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Article

Livestock–Carnivore Coexistence: Moving beyond Preventive Killing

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Department of Ecosystems and Environment, School of Veterinary Medicine, Pontifical Catholic University of Chile, Santiago P.O. Box 782044, Chile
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Department of Agricultural Sciences and Production, Zamorano University, Tegucigalpa P.O. Box 93, Honduras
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Department of Environment and Development, Zamorano Biodiversity Center, Zamorano University, Tegucigalpa P.O. Box 93, Honduras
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Author to whom correspondence should be addressed.
Academic Editor: Benjamin Allen
Animals 2022, 12(4), 479; https://doi.org/10.3390/ani12040479
Received: 21 December 2021 / Revised: 29 January 2022 / Accepted: 7 February 2022 / Published: 15 February 2022
(This article belongs to the Section Wildlife)
Sustainable Development Goals for 2030 indicate that zero hunger (SDG 2) and halting biodiversity loss (SDG 15) are key priorities. Livestock management practices that allow coexistence with top predators are necessary to achieve both objectives in Latin America. This article addresses the situation in local indigenous communities near key biodiversity hotspots that protect top predators in Mesoamerica. Results show that livestock predation is related to landscape variables and human influence. Jaguar and puma conservation requires measures that facilitate human–carnivore coexistence and comply with SDG 2 and SDG 15. This study serves as a baseline to provide livestock management recommendations that mitigate the prevalent conflict with jaguars and pumas to reconcile SDG 2 with SDG 15.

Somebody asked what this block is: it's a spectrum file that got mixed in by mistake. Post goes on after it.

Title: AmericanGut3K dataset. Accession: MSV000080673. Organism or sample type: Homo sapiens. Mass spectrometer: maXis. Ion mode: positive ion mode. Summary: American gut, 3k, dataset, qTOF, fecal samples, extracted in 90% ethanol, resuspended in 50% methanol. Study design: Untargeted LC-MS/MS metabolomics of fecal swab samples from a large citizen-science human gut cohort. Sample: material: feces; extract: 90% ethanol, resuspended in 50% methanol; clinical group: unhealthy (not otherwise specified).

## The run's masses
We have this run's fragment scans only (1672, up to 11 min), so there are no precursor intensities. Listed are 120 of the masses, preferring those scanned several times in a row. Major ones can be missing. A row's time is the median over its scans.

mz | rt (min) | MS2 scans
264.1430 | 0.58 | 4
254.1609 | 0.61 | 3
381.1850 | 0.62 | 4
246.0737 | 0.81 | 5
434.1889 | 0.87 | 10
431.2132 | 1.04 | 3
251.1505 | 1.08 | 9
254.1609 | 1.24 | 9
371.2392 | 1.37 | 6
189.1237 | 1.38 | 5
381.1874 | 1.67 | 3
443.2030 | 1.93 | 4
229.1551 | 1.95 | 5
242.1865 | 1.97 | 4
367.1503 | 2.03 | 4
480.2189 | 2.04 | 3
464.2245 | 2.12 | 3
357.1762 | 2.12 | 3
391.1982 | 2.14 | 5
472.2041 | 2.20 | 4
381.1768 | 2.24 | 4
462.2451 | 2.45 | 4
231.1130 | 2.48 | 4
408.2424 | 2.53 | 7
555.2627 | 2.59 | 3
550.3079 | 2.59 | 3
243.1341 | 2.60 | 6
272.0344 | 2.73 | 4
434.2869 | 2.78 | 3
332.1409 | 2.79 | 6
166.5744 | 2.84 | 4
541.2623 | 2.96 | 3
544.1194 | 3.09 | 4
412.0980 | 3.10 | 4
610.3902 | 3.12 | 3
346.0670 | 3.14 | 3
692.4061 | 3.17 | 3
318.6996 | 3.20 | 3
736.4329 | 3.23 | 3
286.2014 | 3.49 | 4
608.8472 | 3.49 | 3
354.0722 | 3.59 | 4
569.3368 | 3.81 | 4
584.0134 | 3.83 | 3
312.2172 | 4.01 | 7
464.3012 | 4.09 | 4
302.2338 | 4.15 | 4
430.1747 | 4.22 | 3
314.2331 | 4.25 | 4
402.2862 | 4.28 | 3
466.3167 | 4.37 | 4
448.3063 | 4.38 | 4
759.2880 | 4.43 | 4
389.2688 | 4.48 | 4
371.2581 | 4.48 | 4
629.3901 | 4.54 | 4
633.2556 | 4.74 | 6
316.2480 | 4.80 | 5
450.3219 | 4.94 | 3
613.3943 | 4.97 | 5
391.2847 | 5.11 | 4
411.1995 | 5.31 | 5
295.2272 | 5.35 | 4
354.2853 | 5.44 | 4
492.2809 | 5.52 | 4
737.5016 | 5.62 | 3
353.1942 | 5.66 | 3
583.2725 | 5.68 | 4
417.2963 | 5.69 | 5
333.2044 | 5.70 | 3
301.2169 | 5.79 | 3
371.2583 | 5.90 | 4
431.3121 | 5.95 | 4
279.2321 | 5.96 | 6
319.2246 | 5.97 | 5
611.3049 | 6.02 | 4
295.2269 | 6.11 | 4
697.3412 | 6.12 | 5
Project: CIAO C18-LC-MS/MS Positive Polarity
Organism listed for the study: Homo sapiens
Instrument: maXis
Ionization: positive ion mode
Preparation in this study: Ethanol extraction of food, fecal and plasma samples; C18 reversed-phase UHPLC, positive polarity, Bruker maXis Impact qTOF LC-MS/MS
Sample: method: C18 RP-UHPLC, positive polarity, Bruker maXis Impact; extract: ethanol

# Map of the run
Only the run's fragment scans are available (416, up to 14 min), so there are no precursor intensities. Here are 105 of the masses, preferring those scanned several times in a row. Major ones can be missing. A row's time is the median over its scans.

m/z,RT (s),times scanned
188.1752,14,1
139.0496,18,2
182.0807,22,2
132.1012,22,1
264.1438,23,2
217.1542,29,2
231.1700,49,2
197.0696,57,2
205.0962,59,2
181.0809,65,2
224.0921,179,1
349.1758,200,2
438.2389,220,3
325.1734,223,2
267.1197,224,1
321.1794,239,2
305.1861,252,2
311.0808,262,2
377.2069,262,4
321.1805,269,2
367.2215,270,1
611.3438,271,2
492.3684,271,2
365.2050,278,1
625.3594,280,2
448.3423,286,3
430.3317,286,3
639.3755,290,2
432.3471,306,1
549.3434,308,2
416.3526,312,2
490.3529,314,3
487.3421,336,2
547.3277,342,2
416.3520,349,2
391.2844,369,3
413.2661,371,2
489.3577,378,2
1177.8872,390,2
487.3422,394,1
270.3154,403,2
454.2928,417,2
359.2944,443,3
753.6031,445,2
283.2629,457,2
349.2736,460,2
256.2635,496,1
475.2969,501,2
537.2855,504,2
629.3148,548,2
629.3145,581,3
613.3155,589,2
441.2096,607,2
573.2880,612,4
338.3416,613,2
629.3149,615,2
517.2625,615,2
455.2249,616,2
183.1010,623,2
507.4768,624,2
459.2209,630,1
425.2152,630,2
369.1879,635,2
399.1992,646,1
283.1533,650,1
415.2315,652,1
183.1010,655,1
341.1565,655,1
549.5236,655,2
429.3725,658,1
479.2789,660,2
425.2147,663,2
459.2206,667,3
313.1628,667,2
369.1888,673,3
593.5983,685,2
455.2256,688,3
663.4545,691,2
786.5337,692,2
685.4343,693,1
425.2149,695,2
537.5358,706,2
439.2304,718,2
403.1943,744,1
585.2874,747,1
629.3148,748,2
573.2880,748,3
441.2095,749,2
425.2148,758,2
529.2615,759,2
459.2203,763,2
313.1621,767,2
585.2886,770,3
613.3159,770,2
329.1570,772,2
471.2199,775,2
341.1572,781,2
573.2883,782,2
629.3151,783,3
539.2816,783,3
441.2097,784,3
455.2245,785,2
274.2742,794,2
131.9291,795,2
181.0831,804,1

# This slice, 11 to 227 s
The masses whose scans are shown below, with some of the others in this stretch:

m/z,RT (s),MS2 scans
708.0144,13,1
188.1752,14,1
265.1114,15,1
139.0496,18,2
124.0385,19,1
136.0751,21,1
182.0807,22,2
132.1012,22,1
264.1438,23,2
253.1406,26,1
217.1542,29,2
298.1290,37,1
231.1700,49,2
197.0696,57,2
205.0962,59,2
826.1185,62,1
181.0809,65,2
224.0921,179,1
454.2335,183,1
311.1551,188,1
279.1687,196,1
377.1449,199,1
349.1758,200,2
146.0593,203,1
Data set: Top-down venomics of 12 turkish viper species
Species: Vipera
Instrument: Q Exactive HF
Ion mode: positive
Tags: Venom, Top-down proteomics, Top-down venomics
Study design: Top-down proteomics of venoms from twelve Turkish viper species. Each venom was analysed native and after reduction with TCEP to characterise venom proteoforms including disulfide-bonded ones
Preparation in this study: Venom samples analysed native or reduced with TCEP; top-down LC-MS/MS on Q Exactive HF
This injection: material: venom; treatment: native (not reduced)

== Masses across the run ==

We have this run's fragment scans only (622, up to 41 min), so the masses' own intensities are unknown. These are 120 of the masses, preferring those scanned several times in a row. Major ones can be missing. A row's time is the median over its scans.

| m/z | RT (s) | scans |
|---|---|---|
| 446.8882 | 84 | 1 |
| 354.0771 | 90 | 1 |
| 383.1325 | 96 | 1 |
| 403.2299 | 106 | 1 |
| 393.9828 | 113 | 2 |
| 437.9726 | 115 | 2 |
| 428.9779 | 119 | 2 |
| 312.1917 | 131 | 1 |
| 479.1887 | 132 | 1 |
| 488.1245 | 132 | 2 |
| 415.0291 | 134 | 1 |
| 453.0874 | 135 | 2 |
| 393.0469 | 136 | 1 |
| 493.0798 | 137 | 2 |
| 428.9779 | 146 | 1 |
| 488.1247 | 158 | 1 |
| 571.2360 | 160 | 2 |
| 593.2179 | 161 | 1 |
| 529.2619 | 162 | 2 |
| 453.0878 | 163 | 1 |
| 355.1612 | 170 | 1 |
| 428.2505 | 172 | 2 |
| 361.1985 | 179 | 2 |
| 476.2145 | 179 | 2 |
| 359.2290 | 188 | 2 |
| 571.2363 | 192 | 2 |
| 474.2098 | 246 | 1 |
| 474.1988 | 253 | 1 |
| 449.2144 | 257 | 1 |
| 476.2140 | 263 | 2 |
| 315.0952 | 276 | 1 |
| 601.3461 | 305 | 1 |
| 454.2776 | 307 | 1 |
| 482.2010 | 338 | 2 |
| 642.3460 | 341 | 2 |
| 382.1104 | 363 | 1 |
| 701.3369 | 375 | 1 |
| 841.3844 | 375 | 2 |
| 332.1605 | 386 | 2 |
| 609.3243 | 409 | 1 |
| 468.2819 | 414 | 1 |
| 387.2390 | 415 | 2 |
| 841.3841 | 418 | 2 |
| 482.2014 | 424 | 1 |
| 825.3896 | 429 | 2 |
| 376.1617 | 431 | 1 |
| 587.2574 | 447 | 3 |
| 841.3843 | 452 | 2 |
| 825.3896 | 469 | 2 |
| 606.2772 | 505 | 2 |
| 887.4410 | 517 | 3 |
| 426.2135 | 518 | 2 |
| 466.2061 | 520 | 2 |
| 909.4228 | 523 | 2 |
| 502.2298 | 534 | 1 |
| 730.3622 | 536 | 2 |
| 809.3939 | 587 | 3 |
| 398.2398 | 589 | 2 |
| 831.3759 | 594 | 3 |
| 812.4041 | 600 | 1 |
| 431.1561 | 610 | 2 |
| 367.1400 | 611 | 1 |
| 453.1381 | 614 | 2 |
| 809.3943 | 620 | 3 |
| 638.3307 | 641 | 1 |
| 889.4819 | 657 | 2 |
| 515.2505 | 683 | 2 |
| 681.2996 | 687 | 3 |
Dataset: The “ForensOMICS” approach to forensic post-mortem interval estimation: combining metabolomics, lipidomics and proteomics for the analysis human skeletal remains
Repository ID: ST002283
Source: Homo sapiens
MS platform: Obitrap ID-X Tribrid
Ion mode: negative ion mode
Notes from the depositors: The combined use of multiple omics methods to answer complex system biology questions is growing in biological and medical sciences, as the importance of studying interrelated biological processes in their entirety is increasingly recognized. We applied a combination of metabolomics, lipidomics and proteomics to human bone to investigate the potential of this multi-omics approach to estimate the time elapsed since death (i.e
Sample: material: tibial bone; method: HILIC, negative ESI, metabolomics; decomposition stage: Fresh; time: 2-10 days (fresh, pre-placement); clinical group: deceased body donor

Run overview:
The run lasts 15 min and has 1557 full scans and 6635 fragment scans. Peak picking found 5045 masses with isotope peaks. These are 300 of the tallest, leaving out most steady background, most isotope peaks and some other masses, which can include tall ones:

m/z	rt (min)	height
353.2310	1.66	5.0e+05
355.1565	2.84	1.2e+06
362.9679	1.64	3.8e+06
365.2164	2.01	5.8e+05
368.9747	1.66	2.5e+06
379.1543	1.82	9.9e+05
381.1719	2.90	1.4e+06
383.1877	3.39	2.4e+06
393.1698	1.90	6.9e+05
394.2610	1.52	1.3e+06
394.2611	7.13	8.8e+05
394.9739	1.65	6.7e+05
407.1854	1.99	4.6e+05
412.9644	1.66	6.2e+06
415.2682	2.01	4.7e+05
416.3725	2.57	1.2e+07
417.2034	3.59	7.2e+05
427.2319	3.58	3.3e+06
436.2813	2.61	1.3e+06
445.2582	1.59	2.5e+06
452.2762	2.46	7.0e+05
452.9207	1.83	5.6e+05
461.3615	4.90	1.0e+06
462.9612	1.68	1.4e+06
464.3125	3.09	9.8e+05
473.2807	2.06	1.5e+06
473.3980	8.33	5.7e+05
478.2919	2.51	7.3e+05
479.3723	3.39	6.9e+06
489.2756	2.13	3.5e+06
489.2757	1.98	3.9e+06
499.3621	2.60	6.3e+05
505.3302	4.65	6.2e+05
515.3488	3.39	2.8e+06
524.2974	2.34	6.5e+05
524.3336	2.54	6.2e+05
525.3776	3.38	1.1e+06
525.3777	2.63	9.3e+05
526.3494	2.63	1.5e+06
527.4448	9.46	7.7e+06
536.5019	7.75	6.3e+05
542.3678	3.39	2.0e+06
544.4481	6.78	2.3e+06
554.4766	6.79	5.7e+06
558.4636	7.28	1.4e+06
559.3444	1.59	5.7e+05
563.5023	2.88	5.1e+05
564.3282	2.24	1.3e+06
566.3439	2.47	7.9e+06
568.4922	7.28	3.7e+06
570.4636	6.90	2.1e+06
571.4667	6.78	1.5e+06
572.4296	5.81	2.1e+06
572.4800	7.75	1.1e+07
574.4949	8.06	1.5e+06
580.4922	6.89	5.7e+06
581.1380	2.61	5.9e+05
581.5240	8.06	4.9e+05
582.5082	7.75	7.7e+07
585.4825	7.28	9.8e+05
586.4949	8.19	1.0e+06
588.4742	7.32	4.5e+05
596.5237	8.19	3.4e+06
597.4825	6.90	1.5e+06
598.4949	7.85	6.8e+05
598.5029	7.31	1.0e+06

Livestock predation is a global problem and constitutes the main source of conflict between large carnivores and human interests. In Latin America, both jaguar and puma are known to prey on livestock, yet studies in Mesoamerica have been scattered and few have been carried out in Honduras. We interviewed ranchers in a biosphere reserve where jaguars and pumas are present. Local indigenous communities reported livestock predation (average annual loss of 7% from 2010–2019), with preventive and retaliatory killing as their main actions against predation by the jaguar and puma. Other sources of cattle loss included diseases and theft. The extensive management system (free grazing) lets cattle access forests where predators are more common. We found that livestock predation is not random, but rather, related to landscape variables and human influence. Sites farther from human influence and closer to forest cover were more susceptible to predation. Jaguar and puma persistence in the biosphere reserve will require measures that facilitate human–carnivore coexistence and comply with Sustainable Development Goals (SDG) 2 and 15 (zero hunger and biodiversity conservation). We propose management practices to mitigate livestock predation in the presence of large carnivores based on examples of proven human–carnivore coexistence in Venezuela, Brazil, Paraguay, and Nicaragua, such as improving the spatial arrangement of livestock (maintaining a distance from forest areas) and the incorporation of confinement pens for young calves (at least the first three months of life) and their mothers. If the pens are built close to the property’s house and have constant surveillance and/or dogs, the results are likely to be more effective. Deploying these proven tools may help change the current negative perception of ranchers towards large carnivores that is essential to conservation under the aims of SDG 15. We recommend government policies and support aimed to strengthen livestock health to increase productivity and to reduce their vulnerability to predation. Finally, this study represents a baseline to understand the magnitude of the human–carnivore conflict over cattle in one of the largest biosphere reserves in Mesoamerica. View Full-Text
Keywords: livestock predation; free grazing; Reserva del Hombre y la Biósfera del Río Plátano; Miskitus; SDG2; SDG 15 livestock predation; free grazing; Reserva del Hombre y la Biósfera del Río Plátano; Miskitus; SDG2; SDG 15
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MDPI and ACS Style

Chinchilla, S.; Berghe, E.v.d.; Polisar, J.; Arévalo, C.; Bonacic, C. Livestock–Carnivore Coexistence: Moving beyond Preventive Killing. Animals 2022, 12, 479. https://doi.org/10.3390/ani12040479

AMA Style

Chinchilla S, Berghe Evd, Polisar J, Arévalo C, Bonacic C. Livestock–Carnivore Coexistence: Moving beyond Preventive Killing. Animals. 2022; 12(4):479. https://doi.org/10.3390/ani12040479

Chicago/Turabian Style

Chinchilla, Skarleth, Eric van den Berghe, John Polisar, Constanza Arévalo, and Cristian Bonacic. 2022. "Livestock–Carnivore Coexistence: Moving beyond Preventive Killing" Animals 12, no. 4: 479. https://doi.org/10.3390/ani12040479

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